5 species that stand to lose the most if the US allows drilling in the Arctic Refuge

The Arctic National Wildlife Refuge is located in one of the largest remaining natural areas on the planet: Alaska. The species that call the refuge home have been protected from the risks of unsustainable development for decades, but in 2017 Congress approved opening the coastal plain of the Arctic Refuge to allow for oil and gas drilling. WWF works alongside intergovernmental partners to advocate for the protection of pristine wildlife areas like the Refuge from oil and gas development.

While the entire world loses when oil and gas industry interests trump the needs of people and nature, these five species stand to lose the most:

Humans

Native communities traditionally have a deep connection to the natural world and in remote areas like the Arctic Refuge, maintaining that connection is a matter of survival. The Inupiaq live along the coastal plain with nearly 300 people living in Kaktovik along the Beaufort Sea. While the Inupiaq have traditionally relied on marine species, the Gwich’in live further south in the refuge and have relied on the Porcupine Caribou herd for thousands of years.

Polar Bears

Scientists say 2019 was the warmest year ever recorded in Alaska, and it’s causing big problems for polar bears. Climate change is melting sea ice, making it more difficult to travel and hunt. That’s forcing more bears on land, including denning mothers. The sub-population of polar bears in the Arctic Refuge is already in a major decline. Polar bear population measures taken in 2006 and again in 2010 showed a drastic decrease in Southern Beaufort population size from around 1,500 individuals to about 900, and it’s likely still falling, according to data released by the Polar Bear Specialist Group of the International Union for the Conservation of Nature. Exploration and drilling along the coastal plain threaten to exacerbate this decline in polar bear adults and cubs.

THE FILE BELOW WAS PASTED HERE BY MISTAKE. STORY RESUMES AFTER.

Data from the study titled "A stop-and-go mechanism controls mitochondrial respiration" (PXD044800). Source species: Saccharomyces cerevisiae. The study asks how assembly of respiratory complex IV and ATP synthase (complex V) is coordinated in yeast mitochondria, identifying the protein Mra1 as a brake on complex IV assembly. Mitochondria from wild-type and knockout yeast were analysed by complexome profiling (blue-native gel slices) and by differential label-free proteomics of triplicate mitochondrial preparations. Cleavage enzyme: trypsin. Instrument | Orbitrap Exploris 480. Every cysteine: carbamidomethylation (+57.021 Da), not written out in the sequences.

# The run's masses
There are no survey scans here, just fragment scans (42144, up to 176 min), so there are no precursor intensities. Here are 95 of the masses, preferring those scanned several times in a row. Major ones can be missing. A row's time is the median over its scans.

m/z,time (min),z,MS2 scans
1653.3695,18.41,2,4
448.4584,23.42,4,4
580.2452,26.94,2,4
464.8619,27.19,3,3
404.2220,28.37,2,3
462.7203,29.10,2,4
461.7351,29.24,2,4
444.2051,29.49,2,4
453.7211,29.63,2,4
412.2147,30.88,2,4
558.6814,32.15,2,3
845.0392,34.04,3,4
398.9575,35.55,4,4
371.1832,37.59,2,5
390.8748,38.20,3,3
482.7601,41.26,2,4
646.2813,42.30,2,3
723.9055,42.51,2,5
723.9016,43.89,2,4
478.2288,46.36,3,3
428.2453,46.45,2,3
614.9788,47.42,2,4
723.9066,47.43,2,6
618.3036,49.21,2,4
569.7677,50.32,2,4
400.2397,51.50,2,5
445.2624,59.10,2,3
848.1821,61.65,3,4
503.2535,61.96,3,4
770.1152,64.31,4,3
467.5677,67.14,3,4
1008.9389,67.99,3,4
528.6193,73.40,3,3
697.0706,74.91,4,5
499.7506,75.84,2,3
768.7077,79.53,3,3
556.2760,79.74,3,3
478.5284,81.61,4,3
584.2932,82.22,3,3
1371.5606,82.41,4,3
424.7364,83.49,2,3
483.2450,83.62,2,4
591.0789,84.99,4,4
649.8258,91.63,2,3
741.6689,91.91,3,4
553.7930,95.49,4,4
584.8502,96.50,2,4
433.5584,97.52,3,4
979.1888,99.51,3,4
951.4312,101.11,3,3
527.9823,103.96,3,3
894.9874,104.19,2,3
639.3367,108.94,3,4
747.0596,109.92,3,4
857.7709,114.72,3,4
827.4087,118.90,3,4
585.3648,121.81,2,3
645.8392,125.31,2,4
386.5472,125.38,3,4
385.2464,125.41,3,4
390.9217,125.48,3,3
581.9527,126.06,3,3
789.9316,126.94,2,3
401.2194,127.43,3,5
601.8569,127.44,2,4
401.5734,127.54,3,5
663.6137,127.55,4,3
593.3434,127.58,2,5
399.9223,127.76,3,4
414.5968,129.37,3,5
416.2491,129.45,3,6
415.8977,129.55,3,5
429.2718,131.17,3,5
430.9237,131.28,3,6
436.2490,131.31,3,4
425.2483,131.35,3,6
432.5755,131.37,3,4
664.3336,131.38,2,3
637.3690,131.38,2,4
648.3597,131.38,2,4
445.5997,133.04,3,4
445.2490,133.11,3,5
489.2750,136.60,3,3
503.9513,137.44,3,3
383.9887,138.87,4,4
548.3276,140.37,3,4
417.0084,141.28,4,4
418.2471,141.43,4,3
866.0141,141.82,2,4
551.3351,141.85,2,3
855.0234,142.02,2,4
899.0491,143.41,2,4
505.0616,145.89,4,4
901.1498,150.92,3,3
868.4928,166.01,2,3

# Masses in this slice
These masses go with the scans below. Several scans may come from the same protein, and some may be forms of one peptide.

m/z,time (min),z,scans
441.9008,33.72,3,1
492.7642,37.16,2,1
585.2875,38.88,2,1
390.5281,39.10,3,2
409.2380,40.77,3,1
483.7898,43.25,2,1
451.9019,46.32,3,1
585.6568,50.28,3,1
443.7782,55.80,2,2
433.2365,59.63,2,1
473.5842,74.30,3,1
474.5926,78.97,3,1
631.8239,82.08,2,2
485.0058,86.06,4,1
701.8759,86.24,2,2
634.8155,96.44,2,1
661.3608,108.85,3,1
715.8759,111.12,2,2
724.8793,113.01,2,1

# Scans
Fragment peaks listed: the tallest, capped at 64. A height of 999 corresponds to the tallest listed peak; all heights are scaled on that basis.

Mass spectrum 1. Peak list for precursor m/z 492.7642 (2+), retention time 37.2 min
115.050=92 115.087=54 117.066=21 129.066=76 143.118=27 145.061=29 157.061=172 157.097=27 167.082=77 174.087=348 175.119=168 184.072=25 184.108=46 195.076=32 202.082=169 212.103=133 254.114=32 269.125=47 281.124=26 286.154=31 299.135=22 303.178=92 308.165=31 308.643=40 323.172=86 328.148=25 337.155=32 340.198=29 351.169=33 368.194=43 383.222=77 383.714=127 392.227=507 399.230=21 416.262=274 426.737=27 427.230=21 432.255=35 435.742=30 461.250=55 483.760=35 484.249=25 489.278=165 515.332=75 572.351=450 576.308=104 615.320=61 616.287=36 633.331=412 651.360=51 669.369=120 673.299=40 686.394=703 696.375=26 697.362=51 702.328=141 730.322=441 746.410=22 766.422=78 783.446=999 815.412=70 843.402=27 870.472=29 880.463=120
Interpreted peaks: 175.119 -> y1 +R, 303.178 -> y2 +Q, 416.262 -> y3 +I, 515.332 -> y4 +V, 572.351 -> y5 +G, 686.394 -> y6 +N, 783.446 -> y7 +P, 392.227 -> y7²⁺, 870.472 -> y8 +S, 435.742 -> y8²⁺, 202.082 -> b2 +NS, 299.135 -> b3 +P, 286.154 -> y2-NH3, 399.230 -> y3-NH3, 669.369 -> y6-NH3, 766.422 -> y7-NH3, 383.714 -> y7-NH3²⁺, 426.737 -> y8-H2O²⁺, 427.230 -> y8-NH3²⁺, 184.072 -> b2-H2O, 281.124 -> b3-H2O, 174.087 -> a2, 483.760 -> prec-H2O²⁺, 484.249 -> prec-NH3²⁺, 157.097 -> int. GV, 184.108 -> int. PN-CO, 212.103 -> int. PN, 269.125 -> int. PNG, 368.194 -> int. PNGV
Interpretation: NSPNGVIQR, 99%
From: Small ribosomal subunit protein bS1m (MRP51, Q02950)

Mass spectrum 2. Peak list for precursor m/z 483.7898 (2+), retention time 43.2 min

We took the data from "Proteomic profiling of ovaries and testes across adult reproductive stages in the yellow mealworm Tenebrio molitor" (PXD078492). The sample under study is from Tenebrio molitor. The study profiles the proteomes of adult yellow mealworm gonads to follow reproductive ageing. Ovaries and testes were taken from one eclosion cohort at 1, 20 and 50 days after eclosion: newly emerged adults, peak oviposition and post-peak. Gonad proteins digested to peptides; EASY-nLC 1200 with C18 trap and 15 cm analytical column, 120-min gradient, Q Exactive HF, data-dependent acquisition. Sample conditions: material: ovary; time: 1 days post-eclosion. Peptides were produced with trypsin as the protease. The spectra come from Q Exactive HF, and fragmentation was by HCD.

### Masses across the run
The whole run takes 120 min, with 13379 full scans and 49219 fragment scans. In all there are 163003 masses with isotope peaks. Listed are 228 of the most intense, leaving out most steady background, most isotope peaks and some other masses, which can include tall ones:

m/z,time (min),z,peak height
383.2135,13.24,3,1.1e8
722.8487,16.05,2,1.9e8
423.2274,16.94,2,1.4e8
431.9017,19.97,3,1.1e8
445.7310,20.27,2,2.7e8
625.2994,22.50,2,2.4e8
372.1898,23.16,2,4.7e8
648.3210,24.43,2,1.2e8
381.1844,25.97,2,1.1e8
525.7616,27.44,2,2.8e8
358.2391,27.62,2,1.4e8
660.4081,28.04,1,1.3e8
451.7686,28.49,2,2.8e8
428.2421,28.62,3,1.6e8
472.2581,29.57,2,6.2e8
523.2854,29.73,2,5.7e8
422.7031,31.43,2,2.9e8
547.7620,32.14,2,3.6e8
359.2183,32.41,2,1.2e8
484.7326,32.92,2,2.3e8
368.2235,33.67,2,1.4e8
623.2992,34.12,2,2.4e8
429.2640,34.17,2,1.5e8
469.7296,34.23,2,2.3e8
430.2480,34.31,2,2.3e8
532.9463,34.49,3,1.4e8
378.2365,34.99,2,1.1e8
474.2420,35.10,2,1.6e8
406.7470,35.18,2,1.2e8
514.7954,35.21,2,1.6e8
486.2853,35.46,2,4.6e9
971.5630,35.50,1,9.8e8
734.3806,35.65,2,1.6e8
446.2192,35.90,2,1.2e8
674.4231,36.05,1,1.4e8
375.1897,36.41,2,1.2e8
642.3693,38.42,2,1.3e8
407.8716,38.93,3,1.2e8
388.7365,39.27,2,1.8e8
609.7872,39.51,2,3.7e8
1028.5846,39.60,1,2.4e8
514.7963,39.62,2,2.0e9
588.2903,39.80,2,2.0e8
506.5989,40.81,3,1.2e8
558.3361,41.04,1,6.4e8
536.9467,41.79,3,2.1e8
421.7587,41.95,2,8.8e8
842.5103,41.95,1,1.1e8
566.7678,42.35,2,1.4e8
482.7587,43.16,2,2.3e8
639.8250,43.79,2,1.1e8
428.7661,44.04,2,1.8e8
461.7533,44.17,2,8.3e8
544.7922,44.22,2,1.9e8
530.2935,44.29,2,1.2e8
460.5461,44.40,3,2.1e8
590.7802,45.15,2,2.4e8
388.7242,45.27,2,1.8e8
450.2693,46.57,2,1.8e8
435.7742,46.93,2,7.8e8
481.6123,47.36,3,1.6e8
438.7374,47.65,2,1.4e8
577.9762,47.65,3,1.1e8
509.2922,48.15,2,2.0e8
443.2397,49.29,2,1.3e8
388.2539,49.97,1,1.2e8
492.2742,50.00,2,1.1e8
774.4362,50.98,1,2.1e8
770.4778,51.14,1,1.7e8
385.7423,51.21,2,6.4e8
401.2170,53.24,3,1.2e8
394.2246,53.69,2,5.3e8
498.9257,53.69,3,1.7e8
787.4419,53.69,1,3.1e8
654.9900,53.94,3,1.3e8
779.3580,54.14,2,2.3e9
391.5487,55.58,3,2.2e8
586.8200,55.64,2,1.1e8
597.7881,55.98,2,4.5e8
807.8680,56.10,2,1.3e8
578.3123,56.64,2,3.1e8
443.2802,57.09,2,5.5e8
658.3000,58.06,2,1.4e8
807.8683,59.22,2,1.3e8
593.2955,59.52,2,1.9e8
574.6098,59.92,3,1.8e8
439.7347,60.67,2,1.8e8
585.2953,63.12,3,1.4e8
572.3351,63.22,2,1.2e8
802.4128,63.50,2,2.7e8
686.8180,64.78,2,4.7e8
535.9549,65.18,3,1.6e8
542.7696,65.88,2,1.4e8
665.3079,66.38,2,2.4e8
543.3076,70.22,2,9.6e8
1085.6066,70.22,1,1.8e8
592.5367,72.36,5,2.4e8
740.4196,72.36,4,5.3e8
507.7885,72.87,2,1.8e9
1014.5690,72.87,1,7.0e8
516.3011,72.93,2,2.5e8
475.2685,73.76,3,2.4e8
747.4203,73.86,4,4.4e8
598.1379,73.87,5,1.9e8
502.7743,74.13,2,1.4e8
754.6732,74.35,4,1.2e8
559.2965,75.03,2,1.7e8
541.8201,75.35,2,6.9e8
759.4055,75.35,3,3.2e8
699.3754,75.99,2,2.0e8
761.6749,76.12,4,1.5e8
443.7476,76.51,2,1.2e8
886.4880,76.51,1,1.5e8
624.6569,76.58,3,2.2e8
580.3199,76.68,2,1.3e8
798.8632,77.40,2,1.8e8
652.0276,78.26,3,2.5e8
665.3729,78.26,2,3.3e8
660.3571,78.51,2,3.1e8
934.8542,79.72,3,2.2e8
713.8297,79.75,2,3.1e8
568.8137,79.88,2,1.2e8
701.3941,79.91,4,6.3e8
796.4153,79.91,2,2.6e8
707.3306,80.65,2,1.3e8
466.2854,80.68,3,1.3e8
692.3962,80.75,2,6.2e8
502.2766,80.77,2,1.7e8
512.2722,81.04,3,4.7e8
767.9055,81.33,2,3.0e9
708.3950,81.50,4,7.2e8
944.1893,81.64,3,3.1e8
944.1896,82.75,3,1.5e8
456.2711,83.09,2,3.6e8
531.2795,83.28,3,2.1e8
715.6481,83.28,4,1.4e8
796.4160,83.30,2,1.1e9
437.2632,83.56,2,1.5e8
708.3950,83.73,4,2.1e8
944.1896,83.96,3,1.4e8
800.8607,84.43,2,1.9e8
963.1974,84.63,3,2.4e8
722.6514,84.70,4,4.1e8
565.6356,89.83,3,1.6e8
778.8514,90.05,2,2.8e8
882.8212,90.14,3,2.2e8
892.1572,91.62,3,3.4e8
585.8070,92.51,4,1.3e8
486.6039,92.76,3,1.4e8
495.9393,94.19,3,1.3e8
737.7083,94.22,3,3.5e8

The US government’s assessment of the environmental impacts of drilling on polar bears finds that more bears are denning on land and with “greater frequency than expected.” While the assessment acknowledges polar bears will be killed, it doesn’t estimate how many.

Caribou

Alaskan native communities in and around the refuge rely on the Porcupine Caribou Herd for subsistence needs. The herd of 200,000 animals migrates from Canada to the coastal plains of the refuge every year to birth their calves and seek necessary relief along the Beaufort Sea from otherwise inescapable hordes of mosquitoes. In fact, the government of Canada warned the US that the risk to this herd and the people who rely on it is “too high.” The risk comes from oil and gas infrastructure impacting migratory and calving grounds along the coast, leading to further declines in the population.

Snowy Owls

Some of the heaviest owls in North America spend the spring and summer nesting in the Arctic Refuge. These magnificent birds build their nests on the ground along the coastal plain setting up a potentially deadly conflict with the large, heavy equipment oil and gas developers propose to use in the same area.

Snow Geese

Many birds connect Alaska Native communities with people thousands of miles away. Millions of birds spend part of the year migrating through or nesting in the Arctic Refuge, connecting communities and ecosystems thousands of miles away to the state of this Arctic ecosystem. Snow geese fatten up by feasting in the refuge during a few weeks in late summer before migrating more than 1,000 miles south for the winter.

It’s time for Congress to act

All the local impacts of drilling in the refuge are accelerated by increased carbon emissions from burning oil and gas. The world can’t afford anyone drilling in the Arctic National Wildlife Refuge.

In September of 2019, a protection act for the wildlife refuge was introduced to the US Congress with the goal to “designate a portion of the Arctic National Wildlife Refuge as wilderness.” This would protect the approximately 1.5 million acres of the refuge’s coastline from being exploited by oil and gas companies.

Help protect this treasured landscape by adding your name to our petition encouraging your representatives in Washington to step up to save the Arctic National Wildlife Refuge.